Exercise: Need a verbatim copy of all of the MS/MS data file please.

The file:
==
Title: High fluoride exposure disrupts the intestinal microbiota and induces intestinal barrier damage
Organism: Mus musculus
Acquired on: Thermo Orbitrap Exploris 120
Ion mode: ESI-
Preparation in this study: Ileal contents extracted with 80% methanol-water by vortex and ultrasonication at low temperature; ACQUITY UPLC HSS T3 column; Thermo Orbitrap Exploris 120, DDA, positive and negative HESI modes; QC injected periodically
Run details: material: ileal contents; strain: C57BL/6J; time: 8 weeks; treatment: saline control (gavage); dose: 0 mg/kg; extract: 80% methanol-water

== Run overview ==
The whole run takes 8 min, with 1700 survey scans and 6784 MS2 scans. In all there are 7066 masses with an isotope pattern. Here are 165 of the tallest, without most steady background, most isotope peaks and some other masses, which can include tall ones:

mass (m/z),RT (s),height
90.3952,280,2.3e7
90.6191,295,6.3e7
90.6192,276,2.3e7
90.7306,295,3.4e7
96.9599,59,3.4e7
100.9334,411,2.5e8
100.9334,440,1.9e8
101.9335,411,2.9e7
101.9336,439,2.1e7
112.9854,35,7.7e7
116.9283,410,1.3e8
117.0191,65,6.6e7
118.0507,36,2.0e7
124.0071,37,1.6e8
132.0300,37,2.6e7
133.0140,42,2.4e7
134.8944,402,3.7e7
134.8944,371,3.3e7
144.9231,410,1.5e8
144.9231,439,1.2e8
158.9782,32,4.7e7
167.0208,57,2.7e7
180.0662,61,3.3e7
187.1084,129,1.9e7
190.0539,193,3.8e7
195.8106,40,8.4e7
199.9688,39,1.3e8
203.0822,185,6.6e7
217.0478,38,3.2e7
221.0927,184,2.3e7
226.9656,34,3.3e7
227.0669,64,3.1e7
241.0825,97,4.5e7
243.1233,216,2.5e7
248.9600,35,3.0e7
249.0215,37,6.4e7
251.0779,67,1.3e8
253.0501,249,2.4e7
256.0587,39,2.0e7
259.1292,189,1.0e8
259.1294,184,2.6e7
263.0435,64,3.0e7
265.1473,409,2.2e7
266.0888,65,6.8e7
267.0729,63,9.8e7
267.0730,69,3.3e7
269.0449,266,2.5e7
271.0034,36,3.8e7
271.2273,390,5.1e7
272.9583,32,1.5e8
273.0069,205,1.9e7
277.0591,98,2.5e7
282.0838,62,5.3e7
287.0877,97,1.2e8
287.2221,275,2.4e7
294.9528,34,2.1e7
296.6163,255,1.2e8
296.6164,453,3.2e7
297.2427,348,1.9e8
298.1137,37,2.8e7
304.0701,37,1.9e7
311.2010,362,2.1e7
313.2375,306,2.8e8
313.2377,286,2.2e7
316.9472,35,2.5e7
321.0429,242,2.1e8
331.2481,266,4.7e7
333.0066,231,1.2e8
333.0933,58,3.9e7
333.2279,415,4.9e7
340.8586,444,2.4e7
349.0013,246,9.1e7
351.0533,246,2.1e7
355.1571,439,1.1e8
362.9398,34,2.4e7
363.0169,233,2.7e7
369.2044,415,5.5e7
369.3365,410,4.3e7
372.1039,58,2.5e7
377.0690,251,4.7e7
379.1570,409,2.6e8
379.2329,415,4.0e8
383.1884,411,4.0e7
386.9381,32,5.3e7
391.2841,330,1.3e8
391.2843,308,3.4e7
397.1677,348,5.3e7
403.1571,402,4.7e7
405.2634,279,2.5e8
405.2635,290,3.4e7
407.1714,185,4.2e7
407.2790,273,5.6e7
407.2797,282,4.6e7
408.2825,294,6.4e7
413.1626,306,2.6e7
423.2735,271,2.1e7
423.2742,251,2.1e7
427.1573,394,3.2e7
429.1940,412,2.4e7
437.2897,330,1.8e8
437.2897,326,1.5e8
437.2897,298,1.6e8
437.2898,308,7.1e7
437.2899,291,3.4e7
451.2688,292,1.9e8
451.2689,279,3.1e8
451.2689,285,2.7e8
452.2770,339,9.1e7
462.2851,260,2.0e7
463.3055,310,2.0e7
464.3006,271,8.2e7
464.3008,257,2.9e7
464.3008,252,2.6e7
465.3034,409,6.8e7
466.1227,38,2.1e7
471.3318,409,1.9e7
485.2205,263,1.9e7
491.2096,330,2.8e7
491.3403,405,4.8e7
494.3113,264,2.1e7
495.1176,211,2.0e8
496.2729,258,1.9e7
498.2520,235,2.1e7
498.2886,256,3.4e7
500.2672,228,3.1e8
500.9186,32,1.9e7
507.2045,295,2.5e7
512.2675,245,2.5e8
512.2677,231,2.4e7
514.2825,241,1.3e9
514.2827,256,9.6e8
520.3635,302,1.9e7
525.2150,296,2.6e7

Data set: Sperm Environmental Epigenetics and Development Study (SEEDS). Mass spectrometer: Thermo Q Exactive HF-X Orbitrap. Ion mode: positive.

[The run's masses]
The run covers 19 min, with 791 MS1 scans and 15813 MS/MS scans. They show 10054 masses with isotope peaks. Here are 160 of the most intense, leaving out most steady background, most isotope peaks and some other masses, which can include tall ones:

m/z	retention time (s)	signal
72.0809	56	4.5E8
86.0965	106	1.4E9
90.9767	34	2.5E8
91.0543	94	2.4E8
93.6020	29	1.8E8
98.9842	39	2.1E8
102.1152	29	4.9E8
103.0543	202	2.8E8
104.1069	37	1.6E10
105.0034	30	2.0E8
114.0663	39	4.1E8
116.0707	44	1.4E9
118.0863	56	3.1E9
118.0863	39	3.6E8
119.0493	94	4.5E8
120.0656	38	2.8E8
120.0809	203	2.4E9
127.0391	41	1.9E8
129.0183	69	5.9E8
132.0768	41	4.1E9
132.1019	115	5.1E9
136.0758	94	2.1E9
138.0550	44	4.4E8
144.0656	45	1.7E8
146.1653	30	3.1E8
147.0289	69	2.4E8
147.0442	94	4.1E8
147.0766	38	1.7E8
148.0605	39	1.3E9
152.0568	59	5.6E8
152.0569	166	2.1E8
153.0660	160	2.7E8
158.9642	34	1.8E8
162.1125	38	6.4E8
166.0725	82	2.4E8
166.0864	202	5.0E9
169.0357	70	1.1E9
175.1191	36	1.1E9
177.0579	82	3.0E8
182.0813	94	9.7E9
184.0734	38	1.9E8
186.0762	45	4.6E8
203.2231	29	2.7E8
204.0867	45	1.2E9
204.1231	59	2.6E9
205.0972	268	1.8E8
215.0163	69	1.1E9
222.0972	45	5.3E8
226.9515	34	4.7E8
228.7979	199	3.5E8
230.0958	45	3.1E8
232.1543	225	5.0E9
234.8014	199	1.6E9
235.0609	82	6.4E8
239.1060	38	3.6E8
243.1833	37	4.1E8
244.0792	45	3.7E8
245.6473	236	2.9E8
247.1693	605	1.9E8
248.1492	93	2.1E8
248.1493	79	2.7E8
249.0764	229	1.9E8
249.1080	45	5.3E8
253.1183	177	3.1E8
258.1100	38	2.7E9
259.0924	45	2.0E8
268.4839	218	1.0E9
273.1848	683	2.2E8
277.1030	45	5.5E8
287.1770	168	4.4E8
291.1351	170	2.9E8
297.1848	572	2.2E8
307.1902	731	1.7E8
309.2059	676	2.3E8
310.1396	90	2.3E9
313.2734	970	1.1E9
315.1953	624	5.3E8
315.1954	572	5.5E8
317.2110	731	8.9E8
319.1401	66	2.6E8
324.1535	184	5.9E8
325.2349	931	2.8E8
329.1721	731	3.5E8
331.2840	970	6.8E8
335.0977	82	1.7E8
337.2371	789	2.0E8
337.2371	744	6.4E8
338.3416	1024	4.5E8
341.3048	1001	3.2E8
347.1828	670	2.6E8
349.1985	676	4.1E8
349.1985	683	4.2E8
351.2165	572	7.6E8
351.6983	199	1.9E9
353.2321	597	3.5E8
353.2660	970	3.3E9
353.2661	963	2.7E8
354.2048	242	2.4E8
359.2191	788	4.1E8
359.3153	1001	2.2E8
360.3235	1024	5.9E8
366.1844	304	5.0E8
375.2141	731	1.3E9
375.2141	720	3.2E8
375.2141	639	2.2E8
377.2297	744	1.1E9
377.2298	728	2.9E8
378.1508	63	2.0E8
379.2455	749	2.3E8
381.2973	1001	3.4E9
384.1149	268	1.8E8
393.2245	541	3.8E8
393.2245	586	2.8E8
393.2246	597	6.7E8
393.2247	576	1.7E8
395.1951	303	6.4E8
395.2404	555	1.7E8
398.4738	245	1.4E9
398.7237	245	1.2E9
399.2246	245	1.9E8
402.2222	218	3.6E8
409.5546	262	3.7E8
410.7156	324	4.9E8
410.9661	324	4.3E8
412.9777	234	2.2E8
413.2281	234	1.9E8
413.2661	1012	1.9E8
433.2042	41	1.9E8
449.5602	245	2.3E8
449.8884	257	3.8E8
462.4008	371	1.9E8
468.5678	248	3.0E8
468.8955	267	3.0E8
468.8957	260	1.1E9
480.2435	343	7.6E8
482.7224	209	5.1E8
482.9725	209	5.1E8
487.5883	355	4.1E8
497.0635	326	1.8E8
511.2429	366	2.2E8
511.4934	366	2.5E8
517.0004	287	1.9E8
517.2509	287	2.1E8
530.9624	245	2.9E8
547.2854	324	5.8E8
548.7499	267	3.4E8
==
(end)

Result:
Title: High fluoride exposure disrupts the intestinal microbiota and induces intestinal barrier damage
Organism: Mus musculus
Acquired on: Thermo Orbitrap Exploris 120
Ion mode: ESI-
Preparation in this study: Ileal contents extracted with 80% methanol-water by vortex and ultrasonication at low temperature; ACQUITY UPLC HSS T3 column; Thermo Orbitrap Exploris 120, DDA, positive and negative HESI modes; QC injected periodically
Run details: material: ileal contents; strain: C57BL/6J; time: 8 weeks; treatment: saline control (gavage); dose: 0 mg/kg; extract: 80% methanol-water

== Run overview ==
The whole run takes 8 min, with 1700 survey scans and 6784 MS2 scans. In all there are 7066 masses with an isotope pattern. Here are 165 of the tallest, without most steady background, most isotope peaks and some other masses, which can include tall ones:

mass (m/z),RT (s),height
90.3952,280,2.3e7
90.6191,295,6.3e7
90.6192,276,2.3e7
90.7306,295,3.4e7
96.9599,59,3.4e7
100.9334,411,2.5e8
100.9334,440,1.9e8
101.9335,411,2.9e7
101.9336,439,2.1e7
112.9854,35,7.7e7
116.9283,410,1.3e8
117.0191,65,6.6e7
118.0507,36,2.0e7
124.0071,37,1.6e8
132.0300,37,2.6e7
133.0140,42,2.4e7
134.8944,402,3.7e7
134.8944,371,3.3e7
144.9231,410,1.5e8
144.9231,439,1.2e8
158.9782,32,4.7e7
167.0208,57,2.7e7
180.0662,61,3.3e7
187.1084,129,1.9e7
190.0539,193,3.8e7
195.8106,40,8.4e7
199.9688,39,1.3e8
203.0822,185,6.6e7
217.0478,38,3.2e7
221.0927,184,2.3e7
226.9656,34,3.3e7
227.0669,64,3.1e7
241.0825,97,4.5e7
243.1233,216,2.5e7
248.9600,35,3.0e7
249.0215,37,6.4e7
251.0779,67,1.3e8
253.0501,249,2.4e7
256.0587,39,2.0e7
259.1292,189,1.0e8
259.1294,184,2.6e7
263.0435,64,3.0e7
265.1473,409,2.2e7
266.0888,65,6.8e7
267.0729,63,9.8e7
267.0730,69,3.3e7
269.0449,266,2.5e7
271.0034,36,3.8e7
271.2273,390,5.1e7
272.9583,32,1.5e8
273.0069,205,1.9e7
277.0591,98,2.5e7
282.0838,62,5.3e7
287.0877,97,1.2e8
287.2221,275,2.4e7
294.9528,34,2.1e7
296.6163,255,1.2e8
296.6164,453,3.2e7
297.2427,348,1.9e8
298.1137,37,2.8e7
304.0701,37,1.9e7
311.2010,362,2.1e7
313.2375,306,2.8e8
313.2377,286,2.2e7
316.9472,35,2.5e7
321.0429,242,2.1e8
331.2481,266,4.7e7
333.0066,231,1.2e8
333.0933,58,3.9e7
333.2279,415,4.9e7
340.8586,444,2.4e7
349.0013,246,9.1e7
351.0533,246,2.1e7
355.1571,439,1.1e8
362.9398,34,2.4e7
363.0169,233,2.7e7
369.2044,415,5.5e7
369.3365,410,4.3e7
372.1039,58,2.5e7
377.0690,251,4.7e7
379.1570,409,2.6e8
379.2329,415,4.0e8
383.1884,411,4.0e7
386.9381,32,5.3e7
391.2841,330,1.3e8
391.2843,308,3.4e7
397.1677,348,5.3e7
403.1571,402,4.7e7
405.2634,279,2.5e8
405.2635,290,3.4e7
407.1714,185,4.2e7
407.2790,273,5.6e7
407.2797,282,4.6e7
408.2825,294,6.4e7
413.1626,306,2.6e7
423.2735,271,2.1e7
423.2742,251,2.1e7
427.1573,394,3.2e7
429.1940,412,2.4e7
437.2897,330,1.8e8
437.2897,326,1.5e8
437.2897,298,1.6e8
437.2898,308,7.1e7
437.2899,291,3.4e7
451.2688,292,1.9e8
451.2689,279,3.1e8
451.2689,285,2.7e8
452.2770,339,9.1e7
462.2851,260,2.0e7
463.3055,310,2.0e7
464.3006,271,8.2e7
464.3008,257,2.9e7
464.3008,252,2.6e7
465.3034,409,6.8e7
466.1227,38,2.1e7
471.3318,409,1.9e7
485.2205,263,1.9e7
491.2096,330,2.8e7
491.3403,405,4.8e7
494.3113,264,2.1e7
495.1176,211,2.0e8
496.2729,258,1.9e7
498.2520,235,2.1e7
498.2886,256,3.4e7
500.2672,228,3.1e8
500.9186,32,1.9e7
507.2045,295,2.5e7
512.2675,245,2.5e8
512.2677,231,2.4e7
514.2825,241,1.3e9
514.2827,256,9.6e8
520.3635,302,1.9e7
525.2150,296,2.6e7

Data set: Sperm Environmental Epigenetics and Development Study (SEEDS). Mass spectrometer: Thermo Q Exactive HF-X Orbitrap. Ion mode: positive.

[The run's masses]
The run covers 19 min, with 791 MS1 scans and 15813 MS/MS scans. They show 10054 masses with isotope peaks. Here are 160 of the most intense, leaving out most steady background, most isotope peaks and some other masses, which can include tall ones:

m/z	retention time (s)	signal
72.0809	56	4.5E8
86.0965	106	1.4E9
90.9767	34	2.5E8
91.0543	94	2.4E8
93.6020	29	1.8E8
98.9842	39	2.1E8
102.1152	29	4.9E8
103.0543	202	2.8E8
104.1069	37	1.6E10
105.0034	30	2.0E8
114.0663	39	4.1E8
116.0707	44	1.4E9
118.0863	56	3.1E9
118.0863	39	3.6E8
119.0493	94	4.5E8
120.0656	38	2.8E8
120.0809	203	2.4E9
127.0391	41	1.9E8
129.0183	69	5.9E8
132.0768	41	4.1E9
132.1019	115	5.1E9
136.0758	94	2.1E9
138.0550	44	4.4E8
144.0656	45	1.7E8
146.1653	30	3.1E8
147.0289	69	2.4E8
147.0442	94	4.1E8
147.0766	38	1.7E8
148.0605	39	1.3E9
152.0568	59	5.6E8
152.0569	166	2.1E8
153.0660	160	2.7E8
158.9642	34	1.8E8
162.1125	38	6.4E8
166.0725	82	2.4E8
166.0864	202	5.0E9
169.0357	70	1.1E9
175.1191	36	1.1E9
177.0579	82	3.0E8
182.0813	94	9.7E9
184.0734	38	1.9E8
186.0762	45	4.6E8
203.2231	29	2.7E8
204.0867	45	1.2E9
204.1231	59	2.6E9
205.0972	268	1.8E8
215.0163	69	1.1E9
222.0972	45	5.3E8
226.9515	34	4.7E8
228.7979	199	3.5E8
230.0958	45	3.1E8
232.1543	225	5.0E9
234.8014	199	1.6E9
235.0609	82	6.4E8
239.1060	38	3.6E8
243.1833	37	4.1E8
244.0792	45	3.7E8
245.6473	236	2.9E8
247.1693	605	1.9E8
248.1492	93	2.1E8
248.1493	79	2.7E8
249.0764	229	1.9E8
249.1080	45	5.3E8
253.1183	177	3.1E8
258.1100	38	2.7E9
259.0924	45	2.0E8
268.4839	218	1.0E9
273.1848	683	2.2E8
277.1030	45	5.5E8
287.1770	168	4.4E8
291.1351	170	2.9E8
297.1848	572	2.2E8
307.1902	731	1.7E8
309.2059	676	2.3E8
310.1396	90	2.3E9
313.2734	970	1.1E9
315.1953	624	5.3E8
315.1954	572	5.5E8
317.2110	731	8.9E8
319.1401	66	2.6E8
324.1535	184	5.9E8
325.2349	931	2.8E8
329.1721	731	3.5E8
331.2840	970	6.8E8
335.0977	82	1.7E8
337.2371	789	2.0E8
337.2371	744	6.4E8
338.3416	1024	4.5E8
341.3048	1001	3.2E8
347.1828	670	2.6E8
349.1985	676	4.1E8
349.1985	683	4.2E8
351.2165	572	7.6E8
351.6983	199	1.9E9
353.2321	597	3.5E8
353.2660	970	3.3E9
353.2661	963	2.7E8
354.2048	242	2.4E8
359.2191	788	4.1E8
359.3153	1001	2.2E8
360.3235	1024	5.9E8
366.1844	304	5.0E8
375.2141	731	1.3E9
375.2141	720	3.2E8
375.2141	639	2.2E8
377.2297	744	1.1E9
377.2298	728	2.9E8
378.1508	63	2.0E8
379.2455	749	2.3E8
381.2973	1001	3.4E9
384.1149	268	1.8E8
393.2245	541	3.8E8
393.2245	586	2.8E8
393.2246	597	6.7E8
393.2247	576	1.7E8
395.1951	303	6.4E8
395.2404	555	1.7E8
398.4738	245	1.4E9
398.7237	245	1.2E9
399.2246	245	1.9E8
402.2222	218	3.6E8
409.5546	262	3.7E8
410.7156	324	4.9E8
410.9661	324	4.3E8
412.9777	234	2.2E8
413.2281	234	1.9E8
413.2661	1012	1.9E8
433.2042	41	1.9E8
449.5602	245	2.3E8
449.8884	257	3.8E8
462.4008	371	1.9E8
468.5678	248	3.0E8
468.8955	267	3.0E8
468.8957	260	1.1E9
480.2435	343	7.6E8
482.7224	209	5.1E8
482.9725	209	5.1E8
487.5883	355	4.1E8
497.0635	326	1.8E8
511.2429	366	2.2E8
511.4934	366	2.5E8
517.0004	287	1.9E8
517.2509	287	2.1E8
530.9624	245	2.9E8
547.2854	324	5.8E8
548.7499	267	3.4E8